1. Regular vaping among young people remains low in BritainAll Health Care Professionals should routinely discuss smoking with patients, including relative risks of continuing to smoke, and be open to e-cigarette use in patients who are keen to try them.

2. Patients should be advised that e-cigarettes are deemed to be substantially less harmful than smoking and that switching completely from tobacco to e-cigarettes will substantially reduce health risks. Using e-cigarettes without stopping smoking (dual use) does not provide health benefits; anyone who is using both should be strongly encouraged to stop smoking tobacco as soon as they can.

3. E-cigarette use does not meet the legal or clinical definition of smoking and there is no evidence of harm from exposure to second hand Vape. E-cigarettes are almost exclusively used by smokers and ex-smokers to help smokers stop smoking and stay Smokefree. Vapers should not be required to use the same space as smokers. All Trusts should have clear policy as to where e-cigarettes can be used within the grounds.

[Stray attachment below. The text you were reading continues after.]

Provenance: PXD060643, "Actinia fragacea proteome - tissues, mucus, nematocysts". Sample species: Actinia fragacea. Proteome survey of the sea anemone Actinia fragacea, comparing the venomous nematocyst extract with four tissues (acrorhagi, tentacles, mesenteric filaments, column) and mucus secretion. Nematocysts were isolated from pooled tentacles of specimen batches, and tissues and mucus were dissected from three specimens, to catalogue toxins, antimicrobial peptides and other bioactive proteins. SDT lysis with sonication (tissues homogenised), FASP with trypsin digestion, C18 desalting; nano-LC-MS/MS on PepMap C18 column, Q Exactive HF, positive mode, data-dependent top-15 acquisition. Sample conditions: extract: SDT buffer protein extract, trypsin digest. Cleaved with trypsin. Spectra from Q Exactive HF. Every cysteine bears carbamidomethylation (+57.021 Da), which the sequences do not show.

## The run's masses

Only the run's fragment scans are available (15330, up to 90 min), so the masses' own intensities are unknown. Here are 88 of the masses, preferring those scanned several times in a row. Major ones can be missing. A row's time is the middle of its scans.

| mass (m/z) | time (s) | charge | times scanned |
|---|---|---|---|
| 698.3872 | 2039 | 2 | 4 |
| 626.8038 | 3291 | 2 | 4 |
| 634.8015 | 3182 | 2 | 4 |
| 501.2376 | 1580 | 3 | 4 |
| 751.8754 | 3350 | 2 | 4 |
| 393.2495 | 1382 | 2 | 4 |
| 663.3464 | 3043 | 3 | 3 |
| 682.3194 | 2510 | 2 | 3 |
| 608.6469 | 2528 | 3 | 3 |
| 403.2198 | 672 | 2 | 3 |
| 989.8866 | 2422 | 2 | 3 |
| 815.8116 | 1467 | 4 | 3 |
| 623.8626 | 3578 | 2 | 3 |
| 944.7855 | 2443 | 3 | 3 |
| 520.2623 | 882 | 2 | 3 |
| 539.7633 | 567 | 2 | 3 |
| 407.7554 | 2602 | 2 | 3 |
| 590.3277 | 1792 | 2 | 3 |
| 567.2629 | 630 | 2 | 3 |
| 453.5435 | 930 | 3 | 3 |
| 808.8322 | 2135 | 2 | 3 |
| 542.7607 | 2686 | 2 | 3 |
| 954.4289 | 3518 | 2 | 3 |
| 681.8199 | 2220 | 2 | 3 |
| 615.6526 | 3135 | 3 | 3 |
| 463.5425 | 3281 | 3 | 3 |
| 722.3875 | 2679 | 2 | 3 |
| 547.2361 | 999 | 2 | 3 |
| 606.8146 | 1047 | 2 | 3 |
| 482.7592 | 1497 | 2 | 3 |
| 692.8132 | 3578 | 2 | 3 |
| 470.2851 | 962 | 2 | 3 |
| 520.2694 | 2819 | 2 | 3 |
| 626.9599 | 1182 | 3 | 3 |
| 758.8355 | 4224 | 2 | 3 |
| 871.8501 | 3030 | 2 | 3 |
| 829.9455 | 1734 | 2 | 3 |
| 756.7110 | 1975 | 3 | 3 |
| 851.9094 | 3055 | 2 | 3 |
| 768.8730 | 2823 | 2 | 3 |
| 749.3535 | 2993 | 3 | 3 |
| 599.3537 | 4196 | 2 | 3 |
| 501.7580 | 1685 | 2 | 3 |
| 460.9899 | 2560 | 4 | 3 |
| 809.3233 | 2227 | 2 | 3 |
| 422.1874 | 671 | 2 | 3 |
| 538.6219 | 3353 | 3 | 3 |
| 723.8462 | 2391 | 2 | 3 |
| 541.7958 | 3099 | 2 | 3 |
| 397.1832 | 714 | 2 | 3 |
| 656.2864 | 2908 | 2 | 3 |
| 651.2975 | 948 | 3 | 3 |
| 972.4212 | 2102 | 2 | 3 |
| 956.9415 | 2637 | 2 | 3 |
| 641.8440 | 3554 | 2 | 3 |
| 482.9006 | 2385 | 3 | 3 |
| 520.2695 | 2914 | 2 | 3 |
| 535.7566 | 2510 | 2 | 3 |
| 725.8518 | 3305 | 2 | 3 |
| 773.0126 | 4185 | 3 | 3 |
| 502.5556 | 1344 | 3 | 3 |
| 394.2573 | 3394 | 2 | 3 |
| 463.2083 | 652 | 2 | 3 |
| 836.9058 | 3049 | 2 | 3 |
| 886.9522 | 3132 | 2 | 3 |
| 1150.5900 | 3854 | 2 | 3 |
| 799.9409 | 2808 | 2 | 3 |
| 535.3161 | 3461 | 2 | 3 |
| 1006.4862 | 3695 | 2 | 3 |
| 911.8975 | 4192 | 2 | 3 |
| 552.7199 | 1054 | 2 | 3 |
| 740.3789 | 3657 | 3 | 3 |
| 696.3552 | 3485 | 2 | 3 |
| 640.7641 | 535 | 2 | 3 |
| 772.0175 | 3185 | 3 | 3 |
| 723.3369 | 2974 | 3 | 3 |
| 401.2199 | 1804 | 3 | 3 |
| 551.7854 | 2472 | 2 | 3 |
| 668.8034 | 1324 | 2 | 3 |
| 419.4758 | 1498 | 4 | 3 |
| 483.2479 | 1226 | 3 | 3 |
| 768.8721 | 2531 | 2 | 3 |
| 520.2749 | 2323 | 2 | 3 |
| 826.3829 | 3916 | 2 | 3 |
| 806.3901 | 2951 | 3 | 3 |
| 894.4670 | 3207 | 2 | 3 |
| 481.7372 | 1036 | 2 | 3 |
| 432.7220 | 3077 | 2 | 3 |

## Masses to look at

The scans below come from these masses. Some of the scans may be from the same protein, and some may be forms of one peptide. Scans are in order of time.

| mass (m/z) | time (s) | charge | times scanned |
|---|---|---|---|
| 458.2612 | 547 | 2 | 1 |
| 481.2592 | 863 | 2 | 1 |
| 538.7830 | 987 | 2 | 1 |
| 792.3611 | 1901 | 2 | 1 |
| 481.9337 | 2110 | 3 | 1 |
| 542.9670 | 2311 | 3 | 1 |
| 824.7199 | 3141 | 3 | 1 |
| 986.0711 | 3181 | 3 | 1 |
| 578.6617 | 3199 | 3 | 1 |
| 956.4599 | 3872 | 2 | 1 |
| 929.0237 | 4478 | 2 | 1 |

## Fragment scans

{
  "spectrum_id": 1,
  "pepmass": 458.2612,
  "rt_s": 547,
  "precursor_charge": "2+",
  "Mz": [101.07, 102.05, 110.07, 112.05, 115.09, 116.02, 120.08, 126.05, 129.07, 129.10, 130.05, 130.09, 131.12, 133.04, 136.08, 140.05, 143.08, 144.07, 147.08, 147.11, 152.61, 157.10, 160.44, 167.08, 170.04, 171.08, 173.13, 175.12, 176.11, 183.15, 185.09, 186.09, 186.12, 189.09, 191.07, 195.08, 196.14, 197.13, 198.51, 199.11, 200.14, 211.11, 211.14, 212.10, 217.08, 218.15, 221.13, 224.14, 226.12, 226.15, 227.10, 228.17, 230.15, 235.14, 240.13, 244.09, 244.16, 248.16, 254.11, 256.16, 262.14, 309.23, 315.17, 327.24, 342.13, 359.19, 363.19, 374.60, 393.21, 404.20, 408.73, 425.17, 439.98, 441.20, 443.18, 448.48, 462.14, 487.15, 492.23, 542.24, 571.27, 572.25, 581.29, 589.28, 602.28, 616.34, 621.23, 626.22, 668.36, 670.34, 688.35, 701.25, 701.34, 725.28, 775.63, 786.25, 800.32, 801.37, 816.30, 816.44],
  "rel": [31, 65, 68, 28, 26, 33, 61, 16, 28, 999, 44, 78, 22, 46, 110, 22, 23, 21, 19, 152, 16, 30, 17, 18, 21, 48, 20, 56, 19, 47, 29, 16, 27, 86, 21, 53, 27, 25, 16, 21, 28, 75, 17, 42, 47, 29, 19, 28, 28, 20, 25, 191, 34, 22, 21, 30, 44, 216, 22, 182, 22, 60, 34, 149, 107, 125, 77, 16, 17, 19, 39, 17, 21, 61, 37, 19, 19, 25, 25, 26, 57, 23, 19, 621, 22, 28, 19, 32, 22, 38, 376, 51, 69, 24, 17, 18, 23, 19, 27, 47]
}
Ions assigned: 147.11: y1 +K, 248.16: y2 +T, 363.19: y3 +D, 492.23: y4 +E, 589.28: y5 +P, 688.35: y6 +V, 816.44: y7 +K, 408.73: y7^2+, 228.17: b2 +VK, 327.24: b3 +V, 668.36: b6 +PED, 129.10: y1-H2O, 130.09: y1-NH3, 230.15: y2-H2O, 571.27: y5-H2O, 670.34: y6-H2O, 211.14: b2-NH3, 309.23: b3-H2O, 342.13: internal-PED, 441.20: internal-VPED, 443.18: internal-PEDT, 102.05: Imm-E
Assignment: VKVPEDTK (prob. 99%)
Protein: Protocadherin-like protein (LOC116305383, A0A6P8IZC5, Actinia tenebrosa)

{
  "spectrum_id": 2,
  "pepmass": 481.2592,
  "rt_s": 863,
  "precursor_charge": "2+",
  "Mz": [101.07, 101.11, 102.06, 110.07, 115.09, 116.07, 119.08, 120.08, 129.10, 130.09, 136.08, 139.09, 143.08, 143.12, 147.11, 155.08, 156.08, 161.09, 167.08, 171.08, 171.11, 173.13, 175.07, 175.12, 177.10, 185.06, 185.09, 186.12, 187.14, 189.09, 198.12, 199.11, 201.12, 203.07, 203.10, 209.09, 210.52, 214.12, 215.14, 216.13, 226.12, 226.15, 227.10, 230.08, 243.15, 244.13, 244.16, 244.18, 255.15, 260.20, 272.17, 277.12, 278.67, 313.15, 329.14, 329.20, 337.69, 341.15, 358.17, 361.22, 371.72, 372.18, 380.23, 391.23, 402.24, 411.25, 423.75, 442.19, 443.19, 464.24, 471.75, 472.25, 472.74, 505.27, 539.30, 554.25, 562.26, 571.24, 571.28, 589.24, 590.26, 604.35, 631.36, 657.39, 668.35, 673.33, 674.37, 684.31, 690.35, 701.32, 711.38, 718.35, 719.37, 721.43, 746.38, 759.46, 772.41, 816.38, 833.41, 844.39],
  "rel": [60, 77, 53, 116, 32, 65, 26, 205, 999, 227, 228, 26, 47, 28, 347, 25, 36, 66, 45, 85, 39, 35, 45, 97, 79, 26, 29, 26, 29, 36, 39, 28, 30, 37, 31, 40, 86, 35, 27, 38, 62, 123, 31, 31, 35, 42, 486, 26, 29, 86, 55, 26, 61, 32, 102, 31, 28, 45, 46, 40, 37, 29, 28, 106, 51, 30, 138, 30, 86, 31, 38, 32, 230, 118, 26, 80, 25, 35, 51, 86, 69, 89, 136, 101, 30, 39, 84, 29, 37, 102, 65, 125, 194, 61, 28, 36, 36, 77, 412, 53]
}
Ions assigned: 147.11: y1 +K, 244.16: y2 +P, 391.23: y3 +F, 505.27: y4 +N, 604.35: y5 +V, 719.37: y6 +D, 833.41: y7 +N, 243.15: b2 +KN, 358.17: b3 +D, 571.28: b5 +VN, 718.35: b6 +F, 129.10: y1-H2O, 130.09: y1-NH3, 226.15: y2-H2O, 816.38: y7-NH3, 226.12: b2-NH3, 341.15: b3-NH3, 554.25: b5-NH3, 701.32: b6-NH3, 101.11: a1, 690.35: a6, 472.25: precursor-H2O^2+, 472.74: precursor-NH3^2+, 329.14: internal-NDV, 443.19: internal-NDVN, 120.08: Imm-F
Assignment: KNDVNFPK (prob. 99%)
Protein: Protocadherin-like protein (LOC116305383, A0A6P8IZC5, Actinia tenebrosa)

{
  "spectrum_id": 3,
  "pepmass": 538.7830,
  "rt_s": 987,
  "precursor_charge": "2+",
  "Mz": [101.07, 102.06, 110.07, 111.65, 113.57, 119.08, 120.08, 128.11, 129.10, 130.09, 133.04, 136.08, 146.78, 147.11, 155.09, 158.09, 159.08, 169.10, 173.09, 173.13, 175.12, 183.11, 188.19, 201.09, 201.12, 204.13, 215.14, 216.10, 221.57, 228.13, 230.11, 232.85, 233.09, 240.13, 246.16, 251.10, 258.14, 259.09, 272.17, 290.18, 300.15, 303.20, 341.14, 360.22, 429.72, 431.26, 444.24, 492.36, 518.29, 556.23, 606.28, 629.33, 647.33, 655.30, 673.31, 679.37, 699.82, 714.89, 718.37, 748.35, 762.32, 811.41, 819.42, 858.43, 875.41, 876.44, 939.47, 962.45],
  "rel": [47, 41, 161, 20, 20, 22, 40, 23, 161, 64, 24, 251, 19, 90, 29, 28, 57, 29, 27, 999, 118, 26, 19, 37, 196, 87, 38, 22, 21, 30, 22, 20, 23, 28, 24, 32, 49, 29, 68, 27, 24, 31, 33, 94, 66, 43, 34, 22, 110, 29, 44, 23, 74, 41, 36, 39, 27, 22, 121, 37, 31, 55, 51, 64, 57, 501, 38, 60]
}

4. There are no known additional specific risks to charging e-cigarettes– the risks associated with charging e-cigarettes and vape devices should be considered alongside the charging of any other battery-operated device such as a mobile phone.

5. Patients should be advised that ‘Heat-not-Burn’ products contain tobacco, so are not recommended and use of these products should not be allowed on NHS premises and grounds

 

The Royal College of Physicians:

 

The RCP in 2016 published its report "Nicotine without smoke: Tobacco harm reduction" which recommended:

  • the hazard to health arising from long-term vapour inhalation from the e-cigarettes available today is unlikely to exceed 5% of the harm from smoking tobacco, and
  • in the interests of public health it is important to promote the use of e-cigarettes, NRT and other non-tobacco nicotine products as widely as possible as a substitute for smoking in the UK

 https://www.rcplondon.ac.uk/projects/outputs/nicotine-without-smoke-tobacco-harm-reduction-0

 

Public Health England Evidence reviews

 

February 2018:  Public Health England (PHE) published its annually updated e-cigarette evidence review by leading independent tobacco experts.